A cramped muscle can be painful and uncomfortable and will almost certainly interrupt your training routine. Cramp is the sudden involuntary contraction of a muscle, can be very painful and can sometimes immobilise the effected person. This is an extremely common problem for athletes and those engaging in sports activities and can occur in any muscles. The areas that are most commonly effected are legs and feet and usually in muscles that cross over two joints such as the calf. It is important to mention that cramp can be more prevalent in long distance athletes or endurance sports so it is important to pay close attention to this blog if you fall into this category.
What causes cramp?
The exact cause of muscle cramp is, as yet, unknown. Cramp can occur without warning, but ordinarily occurs in the muscles in the legs and feet. Often, the spasms happen during or after exercise or while playing sports, and also when in bed (the calf muscle is the most common muscle to cramp at night).
Factors which can contribute to the onset of cramp include:
Unstretched, tight muscles
Low physical fitness
Poor running technique (rolling to the outside of the foot, for instance)
Exercising in extreme heat
Treatment for cramp
The most effective treatment for cramp is to gently stretch the effected muscle. You should then ensure that all the remaining tension is removed from the muscle through massage, so that normal blood flow can return. In severe cases ice may need to be applied to the muscle to temporarily reduce the blood flow which in turn will help the muscle to relax.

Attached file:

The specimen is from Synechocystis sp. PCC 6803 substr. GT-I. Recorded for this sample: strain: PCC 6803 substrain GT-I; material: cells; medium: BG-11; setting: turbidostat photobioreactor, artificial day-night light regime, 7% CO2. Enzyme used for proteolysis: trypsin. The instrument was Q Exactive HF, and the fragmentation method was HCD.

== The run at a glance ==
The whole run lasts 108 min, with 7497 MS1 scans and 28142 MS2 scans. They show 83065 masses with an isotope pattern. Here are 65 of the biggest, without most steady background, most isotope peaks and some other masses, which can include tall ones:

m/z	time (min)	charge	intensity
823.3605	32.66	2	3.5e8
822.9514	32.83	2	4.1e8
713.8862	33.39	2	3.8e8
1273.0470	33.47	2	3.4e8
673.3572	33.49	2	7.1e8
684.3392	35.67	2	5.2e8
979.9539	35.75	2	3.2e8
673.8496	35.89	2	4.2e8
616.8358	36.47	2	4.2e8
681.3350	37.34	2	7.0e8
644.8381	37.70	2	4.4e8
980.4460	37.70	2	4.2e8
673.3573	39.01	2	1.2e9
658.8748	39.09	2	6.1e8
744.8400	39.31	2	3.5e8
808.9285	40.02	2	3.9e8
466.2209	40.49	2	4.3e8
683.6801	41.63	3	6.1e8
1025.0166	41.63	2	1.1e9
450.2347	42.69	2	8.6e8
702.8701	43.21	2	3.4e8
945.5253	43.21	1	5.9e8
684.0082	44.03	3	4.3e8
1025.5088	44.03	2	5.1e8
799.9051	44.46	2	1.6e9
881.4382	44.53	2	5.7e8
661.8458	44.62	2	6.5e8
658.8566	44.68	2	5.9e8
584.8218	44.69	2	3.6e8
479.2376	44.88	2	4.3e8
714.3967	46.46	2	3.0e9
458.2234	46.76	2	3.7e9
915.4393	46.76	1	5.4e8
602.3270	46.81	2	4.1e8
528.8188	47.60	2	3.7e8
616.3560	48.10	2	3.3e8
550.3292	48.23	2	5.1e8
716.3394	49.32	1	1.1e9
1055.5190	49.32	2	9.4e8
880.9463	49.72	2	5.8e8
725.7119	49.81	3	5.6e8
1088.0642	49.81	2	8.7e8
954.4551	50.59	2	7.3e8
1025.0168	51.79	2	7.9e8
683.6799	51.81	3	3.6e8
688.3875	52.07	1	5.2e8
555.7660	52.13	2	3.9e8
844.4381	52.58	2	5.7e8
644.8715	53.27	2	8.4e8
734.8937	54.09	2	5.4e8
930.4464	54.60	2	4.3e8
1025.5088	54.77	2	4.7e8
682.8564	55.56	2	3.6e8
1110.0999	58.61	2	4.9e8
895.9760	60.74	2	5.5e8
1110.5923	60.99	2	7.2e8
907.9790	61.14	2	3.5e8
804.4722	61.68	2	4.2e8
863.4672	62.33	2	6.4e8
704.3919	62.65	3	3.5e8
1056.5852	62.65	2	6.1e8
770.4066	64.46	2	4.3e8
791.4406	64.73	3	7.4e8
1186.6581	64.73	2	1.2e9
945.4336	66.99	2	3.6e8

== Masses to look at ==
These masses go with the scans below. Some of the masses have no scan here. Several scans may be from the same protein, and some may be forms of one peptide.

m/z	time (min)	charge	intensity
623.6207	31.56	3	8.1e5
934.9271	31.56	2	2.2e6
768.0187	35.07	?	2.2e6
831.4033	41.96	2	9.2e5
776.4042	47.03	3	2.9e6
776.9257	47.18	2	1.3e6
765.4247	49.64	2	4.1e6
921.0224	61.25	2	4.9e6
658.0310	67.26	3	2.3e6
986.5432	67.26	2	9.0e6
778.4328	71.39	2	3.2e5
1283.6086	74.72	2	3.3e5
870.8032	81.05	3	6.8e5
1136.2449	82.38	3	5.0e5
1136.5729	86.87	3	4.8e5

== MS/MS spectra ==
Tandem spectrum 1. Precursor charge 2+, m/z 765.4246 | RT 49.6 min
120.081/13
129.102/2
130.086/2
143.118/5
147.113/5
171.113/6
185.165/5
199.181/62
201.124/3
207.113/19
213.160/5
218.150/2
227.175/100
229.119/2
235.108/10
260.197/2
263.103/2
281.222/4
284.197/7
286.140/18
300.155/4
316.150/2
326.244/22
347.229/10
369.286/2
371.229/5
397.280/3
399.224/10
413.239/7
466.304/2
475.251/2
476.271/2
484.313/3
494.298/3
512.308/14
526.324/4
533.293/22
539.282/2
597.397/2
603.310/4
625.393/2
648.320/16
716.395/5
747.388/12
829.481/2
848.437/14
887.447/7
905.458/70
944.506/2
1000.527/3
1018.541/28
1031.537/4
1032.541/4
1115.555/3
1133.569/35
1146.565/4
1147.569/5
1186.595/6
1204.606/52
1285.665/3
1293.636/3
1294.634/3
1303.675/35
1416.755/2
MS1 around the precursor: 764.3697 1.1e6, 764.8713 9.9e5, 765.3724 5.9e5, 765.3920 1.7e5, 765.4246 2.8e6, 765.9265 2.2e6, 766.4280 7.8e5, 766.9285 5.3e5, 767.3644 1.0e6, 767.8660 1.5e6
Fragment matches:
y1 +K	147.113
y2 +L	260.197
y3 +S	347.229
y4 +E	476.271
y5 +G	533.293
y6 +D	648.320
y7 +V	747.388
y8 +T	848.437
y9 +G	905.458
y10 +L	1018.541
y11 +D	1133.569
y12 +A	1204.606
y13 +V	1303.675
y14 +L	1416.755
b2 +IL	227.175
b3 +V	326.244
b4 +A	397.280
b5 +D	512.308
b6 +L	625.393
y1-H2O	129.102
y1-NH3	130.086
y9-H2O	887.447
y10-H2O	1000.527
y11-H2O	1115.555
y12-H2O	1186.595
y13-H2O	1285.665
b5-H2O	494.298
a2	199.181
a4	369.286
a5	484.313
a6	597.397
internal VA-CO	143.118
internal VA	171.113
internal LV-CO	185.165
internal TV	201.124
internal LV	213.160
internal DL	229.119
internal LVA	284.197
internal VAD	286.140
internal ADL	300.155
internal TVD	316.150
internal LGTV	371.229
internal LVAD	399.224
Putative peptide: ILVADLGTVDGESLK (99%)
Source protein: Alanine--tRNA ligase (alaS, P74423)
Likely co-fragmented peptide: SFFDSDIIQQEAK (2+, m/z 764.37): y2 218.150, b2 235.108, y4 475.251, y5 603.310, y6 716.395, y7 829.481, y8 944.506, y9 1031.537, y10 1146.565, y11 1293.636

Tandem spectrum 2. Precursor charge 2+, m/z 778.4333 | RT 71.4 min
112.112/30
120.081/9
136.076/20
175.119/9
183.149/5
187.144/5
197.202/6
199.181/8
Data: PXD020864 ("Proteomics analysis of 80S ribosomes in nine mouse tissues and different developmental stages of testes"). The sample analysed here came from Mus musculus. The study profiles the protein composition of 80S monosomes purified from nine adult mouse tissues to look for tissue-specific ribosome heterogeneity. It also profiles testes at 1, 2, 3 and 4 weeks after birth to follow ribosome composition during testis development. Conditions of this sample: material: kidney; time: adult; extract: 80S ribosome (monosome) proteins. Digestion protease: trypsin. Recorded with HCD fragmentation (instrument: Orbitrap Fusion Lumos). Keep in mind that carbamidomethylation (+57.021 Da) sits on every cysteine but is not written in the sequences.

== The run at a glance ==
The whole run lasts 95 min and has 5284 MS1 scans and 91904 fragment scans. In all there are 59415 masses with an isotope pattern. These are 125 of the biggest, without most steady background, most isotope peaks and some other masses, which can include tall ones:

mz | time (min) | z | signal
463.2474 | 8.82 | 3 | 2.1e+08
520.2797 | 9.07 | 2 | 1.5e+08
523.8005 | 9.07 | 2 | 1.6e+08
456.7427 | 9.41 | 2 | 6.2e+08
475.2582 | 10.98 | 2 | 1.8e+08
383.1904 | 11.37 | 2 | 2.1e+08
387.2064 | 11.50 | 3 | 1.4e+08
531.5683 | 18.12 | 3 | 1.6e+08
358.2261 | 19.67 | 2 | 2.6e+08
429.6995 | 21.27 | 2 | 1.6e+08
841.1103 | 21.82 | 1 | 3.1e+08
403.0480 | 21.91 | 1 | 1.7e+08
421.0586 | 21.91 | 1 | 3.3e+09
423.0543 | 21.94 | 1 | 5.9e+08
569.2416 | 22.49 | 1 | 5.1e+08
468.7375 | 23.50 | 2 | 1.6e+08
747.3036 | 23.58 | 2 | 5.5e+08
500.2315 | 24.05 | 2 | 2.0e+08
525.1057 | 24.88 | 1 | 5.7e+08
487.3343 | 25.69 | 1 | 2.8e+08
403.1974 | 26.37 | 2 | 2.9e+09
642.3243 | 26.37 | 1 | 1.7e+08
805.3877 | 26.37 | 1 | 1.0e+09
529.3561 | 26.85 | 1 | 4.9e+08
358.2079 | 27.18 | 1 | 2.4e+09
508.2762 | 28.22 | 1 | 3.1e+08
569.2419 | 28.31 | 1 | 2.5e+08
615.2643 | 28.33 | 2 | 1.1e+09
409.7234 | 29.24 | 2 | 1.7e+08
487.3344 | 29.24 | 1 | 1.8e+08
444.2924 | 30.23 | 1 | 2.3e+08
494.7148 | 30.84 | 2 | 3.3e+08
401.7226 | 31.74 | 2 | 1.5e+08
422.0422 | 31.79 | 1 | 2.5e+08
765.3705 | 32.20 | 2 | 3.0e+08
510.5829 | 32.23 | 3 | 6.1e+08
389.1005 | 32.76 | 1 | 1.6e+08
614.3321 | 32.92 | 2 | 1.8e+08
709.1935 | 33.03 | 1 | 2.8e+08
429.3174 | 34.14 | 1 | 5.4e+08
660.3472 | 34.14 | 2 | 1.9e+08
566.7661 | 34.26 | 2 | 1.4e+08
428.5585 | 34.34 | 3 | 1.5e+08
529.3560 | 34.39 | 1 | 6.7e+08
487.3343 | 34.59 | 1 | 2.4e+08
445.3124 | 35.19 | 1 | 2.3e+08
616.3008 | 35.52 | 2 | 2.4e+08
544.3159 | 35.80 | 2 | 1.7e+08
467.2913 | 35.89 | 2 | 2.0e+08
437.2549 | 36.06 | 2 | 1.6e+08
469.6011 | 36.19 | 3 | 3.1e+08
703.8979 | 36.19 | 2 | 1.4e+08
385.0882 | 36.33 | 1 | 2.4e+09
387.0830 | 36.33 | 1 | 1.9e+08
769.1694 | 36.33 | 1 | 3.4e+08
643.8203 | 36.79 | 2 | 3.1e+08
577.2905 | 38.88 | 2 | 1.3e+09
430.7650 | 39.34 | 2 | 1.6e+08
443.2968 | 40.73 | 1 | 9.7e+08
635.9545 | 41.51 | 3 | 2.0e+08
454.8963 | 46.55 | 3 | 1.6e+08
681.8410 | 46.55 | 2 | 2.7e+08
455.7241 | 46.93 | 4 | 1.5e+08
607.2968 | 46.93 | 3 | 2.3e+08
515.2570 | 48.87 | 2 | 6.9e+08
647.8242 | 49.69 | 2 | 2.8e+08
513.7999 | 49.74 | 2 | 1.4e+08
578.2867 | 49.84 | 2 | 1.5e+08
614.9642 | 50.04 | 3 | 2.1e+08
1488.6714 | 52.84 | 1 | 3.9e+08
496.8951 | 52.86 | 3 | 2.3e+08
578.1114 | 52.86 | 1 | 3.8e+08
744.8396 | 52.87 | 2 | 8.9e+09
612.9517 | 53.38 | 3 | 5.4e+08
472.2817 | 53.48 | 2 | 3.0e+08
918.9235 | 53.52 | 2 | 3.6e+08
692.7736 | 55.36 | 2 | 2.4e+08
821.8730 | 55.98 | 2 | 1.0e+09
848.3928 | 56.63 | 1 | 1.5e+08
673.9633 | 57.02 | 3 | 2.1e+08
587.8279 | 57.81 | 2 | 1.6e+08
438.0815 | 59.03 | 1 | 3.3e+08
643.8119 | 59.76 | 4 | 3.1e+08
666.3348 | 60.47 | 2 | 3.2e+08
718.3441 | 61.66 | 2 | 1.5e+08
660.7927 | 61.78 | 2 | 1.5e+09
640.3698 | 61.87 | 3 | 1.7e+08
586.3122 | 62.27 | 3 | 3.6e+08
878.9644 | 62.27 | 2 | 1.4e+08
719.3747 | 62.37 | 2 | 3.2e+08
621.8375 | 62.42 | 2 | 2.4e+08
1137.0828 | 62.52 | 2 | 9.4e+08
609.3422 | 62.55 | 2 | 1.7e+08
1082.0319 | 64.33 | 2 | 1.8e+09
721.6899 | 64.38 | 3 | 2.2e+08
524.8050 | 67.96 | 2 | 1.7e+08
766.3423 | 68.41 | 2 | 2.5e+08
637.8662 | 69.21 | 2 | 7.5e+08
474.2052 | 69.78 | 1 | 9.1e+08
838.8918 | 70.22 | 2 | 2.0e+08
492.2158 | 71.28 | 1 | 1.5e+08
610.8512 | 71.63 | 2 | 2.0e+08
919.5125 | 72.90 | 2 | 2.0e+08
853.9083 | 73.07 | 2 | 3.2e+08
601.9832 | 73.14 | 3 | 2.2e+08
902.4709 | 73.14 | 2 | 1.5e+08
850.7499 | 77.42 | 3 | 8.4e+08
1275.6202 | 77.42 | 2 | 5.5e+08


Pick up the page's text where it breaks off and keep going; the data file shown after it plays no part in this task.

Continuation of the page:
How to prevent cramp in the future
Improving your general fitness to help reduce muscle fatigue
Warming up before strenuous exercise to increase blood flow to your muscles and prepare them for exercise. This will both reduce risk of injury and cramp
Dynamic stretching (stretches on the move) after warming up to make sure the muscles are supple and ready for exercise
Cooling down after exercise allows your body to remove the toxins and waste products that the muscles produce as a result of exercise to help prevent cramping and injury
Stretching post-exercise prevents cramp and helps maintain flexibility
Managing your hydration before, during and after exercise is very important to help prevent cramp and to also maintain performance. Make sure you take on electrolytes as well as water so the body is encouraged to absorb the water for optimum efficiency
How do I stretch the muscles that may cramp?
Hamstring Muscle – While sitting, straighten one leg out in front of you and keep the foot upright with relaxed toes and ankle. Lean forward and touch the foot of the straightened leg. Repeat with the opposite leg.
Calf Muscle – With toes pointing forward in a standing lunge, straighten the rear leg until you feel a comfortable stretch in the calf muscle. Repeat with the other leg.
Quadriceps Muscle – While standing (using a wall or chair for support if necessary) raise heel towards buttocks holding the top of the foot and pulling the heel gently in to the buttocks until you feel a comfortable stretch. Repeat with the other leg.